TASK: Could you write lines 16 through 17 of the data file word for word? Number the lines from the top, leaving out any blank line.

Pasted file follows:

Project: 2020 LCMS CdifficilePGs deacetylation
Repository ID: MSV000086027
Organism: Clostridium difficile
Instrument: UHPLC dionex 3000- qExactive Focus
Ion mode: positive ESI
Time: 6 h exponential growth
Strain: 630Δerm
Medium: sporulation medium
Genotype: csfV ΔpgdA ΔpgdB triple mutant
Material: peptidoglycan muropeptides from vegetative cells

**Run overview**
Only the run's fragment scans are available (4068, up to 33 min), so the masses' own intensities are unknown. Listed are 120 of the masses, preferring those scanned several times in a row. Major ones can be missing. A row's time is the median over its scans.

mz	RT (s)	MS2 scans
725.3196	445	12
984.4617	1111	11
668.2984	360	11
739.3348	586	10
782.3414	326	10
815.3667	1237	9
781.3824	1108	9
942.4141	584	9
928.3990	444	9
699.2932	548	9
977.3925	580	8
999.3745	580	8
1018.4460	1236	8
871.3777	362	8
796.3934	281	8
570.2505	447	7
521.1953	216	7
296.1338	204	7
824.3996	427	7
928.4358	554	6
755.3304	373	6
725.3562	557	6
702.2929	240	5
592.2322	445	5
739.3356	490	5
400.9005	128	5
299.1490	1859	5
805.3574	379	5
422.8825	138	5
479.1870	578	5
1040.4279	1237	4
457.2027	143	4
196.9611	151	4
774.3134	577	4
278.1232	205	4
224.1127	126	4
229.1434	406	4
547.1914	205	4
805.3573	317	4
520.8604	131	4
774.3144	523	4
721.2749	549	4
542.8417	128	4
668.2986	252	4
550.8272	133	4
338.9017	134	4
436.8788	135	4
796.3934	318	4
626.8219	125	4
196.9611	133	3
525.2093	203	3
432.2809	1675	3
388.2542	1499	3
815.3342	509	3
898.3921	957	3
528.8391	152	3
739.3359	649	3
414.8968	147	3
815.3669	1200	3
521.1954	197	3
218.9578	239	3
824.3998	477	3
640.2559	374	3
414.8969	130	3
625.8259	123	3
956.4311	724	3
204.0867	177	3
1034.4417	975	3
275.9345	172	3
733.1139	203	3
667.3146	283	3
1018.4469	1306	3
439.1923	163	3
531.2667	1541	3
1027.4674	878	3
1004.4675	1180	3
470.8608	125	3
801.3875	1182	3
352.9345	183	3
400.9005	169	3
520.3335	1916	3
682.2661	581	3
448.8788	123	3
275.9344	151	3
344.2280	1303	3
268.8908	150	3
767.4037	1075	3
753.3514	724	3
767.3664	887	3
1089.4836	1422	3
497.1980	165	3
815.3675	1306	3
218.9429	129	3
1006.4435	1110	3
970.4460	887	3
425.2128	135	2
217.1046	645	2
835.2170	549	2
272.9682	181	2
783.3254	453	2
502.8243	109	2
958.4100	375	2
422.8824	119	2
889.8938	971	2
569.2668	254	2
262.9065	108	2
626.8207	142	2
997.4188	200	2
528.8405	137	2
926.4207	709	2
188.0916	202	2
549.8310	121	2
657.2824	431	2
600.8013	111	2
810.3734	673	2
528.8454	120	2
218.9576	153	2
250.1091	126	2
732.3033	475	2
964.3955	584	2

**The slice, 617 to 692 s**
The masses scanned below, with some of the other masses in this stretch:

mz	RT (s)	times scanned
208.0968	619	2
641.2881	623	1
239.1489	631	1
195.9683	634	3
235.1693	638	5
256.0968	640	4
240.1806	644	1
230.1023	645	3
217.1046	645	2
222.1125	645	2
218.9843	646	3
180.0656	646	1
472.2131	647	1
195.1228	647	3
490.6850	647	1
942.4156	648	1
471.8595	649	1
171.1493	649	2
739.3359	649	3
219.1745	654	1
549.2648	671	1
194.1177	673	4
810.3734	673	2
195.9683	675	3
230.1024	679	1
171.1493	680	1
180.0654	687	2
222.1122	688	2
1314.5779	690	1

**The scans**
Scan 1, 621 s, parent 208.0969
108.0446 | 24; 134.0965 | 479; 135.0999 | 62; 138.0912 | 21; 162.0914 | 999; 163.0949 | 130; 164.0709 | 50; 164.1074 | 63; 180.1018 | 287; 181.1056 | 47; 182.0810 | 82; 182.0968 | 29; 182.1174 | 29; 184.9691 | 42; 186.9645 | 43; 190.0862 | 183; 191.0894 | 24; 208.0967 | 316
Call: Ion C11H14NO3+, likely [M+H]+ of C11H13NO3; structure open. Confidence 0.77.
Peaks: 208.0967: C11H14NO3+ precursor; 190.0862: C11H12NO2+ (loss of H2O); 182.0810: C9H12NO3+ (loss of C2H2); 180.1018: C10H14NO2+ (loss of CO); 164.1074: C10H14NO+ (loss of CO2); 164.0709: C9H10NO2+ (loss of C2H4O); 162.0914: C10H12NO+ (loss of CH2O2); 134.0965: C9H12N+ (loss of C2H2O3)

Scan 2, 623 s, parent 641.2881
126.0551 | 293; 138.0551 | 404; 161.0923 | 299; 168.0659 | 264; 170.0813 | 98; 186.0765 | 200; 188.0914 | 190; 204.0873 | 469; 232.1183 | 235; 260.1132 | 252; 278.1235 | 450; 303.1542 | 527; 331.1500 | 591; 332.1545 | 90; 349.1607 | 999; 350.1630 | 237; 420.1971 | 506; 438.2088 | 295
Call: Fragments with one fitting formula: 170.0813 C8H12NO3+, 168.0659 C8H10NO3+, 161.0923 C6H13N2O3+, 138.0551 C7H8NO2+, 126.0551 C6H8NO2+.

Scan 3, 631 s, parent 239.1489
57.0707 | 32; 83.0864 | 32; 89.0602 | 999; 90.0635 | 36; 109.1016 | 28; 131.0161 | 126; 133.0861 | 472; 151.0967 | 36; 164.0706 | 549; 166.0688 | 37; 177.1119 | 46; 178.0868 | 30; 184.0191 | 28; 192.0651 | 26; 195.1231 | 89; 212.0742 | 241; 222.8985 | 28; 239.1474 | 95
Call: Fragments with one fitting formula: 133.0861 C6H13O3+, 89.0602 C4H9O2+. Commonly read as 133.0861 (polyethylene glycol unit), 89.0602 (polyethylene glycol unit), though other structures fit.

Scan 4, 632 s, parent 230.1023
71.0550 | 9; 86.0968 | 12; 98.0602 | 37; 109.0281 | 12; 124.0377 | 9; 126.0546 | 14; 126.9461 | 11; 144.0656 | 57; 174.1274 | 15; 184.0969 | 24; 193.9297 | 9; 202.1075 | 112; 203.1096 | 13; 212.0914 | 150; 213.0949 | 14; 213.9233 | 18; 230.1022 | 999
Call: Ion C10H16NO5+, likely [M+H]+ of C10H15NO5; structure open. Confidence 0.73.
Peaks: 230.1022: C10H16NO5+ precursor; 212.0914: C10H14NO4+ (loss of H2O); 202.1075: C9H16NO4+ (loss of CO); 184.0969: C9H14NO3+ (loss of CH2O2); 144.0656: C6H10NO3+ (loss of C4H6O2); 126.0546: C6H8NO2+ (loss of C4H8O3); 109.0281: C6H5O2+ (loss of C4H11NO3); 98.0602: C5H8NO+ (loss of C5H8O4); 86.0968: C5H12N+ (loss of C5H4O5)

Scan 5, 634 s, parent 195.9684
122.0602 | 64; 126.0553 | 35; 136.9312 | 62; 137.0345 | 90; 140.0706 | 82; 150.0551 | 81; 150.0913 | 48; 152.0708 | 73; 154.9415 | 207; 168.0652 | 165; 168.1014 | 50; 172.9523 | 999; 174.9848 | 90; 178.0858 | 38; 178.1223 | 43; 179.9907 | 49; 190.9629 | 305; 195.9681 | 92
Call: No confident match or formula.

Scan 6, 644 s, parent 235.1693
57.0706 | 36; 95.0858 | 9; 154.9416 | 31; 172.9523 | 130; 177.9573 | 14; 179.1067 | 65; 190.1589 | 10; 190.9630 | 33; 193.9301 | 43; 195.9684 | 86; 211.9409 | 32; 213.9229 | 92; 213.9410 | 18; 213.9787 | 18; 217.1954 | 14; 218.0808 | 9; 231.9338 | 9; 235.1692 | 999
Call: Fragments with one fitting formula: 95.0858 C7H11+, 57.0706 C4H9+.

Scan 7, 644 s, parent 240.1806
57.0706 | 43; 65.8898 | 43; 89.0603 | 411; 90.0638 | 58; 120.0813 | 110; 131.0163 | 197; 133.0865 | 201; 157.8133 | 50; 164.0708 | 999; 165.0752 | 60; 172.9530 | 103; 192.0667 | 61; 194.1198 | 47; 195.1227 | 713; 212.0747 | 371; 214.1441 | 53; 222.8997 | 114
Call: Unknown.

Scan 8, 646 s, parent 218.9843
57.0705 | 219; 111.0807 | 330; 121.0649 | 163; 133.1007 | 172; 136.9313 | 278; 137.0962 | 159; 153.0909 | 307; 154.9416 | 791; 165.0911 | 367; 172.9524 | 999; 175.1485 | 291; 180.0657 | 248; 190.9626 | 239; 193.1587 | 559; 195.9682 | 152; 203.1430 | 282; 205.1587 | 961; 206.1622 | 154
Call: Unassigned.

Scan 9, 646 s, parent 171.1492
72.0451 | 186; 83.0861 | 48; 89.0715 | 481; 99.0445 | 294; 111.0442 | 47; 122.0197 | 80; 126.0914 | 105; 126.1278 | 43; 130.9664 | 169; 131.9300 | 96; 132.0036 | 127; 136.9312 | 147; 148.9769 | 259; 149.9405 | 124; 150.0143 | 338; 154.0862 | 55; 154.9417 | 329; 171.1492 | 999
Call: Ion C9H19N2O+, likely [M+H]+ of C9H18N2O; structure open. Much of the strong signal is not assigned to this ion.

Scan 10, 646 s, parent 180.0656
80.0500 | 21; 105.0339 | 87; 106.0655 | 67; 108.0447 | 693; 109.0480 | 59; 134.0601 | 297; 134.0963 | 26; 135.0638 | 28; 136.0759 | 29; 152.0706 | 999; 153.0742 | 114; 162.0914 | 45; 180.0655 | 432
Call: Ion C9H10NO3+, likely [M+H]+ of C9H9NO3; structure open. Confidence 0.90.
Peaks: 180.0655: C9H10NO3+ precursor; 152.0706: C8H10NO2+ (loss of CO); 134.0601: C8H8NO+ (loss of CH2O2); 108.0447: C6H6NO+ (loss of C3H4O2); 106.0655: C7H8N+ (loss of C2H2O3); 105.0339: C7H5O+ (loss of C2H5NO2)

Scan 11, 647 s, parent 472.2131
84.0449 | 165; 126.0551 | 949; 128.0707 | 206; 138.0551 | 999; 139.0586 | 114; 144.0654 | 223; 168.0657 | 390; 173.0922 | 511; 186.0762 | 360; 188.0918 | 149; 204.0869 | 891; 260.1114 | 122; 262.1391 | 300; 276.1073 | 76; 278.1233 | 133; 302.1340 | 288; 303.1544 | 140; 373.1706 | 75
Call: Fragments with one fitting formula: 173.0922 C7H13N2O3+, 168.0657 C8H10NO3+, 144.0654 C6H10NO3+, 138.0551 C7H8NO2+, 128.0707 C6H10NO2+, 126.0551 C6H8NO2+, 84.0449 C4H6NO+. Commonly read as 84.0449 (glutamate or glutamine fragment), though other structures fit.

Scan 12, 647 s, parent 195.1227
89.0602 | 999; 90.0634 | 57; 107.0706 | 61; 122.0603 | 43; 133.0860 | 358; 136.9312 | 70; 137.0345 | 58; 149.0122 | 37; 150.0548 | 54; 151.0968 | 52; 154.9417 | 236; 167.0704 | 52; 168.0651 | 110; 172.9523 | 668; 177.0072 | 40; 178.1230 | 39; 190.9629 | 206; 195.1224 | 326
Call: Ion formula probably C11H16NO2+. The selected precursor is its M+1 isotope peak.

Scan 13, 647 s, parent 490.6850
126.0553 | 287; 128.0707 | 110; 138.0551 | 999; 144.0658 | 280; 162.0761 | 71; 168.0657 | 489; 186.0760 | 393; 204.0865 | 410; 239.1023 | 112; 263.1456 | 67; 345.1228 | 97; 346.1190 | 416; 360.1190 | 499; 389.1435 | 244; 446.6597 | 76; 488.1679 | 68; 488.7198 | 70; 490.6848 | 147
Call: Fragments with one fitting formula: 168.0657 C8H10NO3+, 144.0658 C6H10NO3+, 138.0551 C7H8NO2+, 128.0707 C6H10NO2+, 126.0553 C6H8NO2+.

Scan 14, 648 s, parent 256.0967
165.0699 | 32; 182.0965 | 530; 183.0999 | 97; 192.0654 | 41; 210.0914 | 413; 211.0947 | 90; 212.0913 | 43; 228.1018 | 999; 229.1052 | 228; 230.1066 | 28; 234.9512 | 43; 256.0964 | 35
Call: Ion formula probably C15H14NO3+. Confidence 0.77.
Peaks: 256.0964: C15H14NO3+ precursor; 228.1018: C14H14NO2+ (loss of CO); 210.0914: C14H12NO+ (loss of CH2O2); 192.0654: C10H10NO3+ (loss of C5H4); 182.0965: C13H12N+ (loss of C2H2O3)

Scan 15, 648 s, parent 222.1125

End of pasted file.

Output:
668.2984	360	11
739.3348	586	10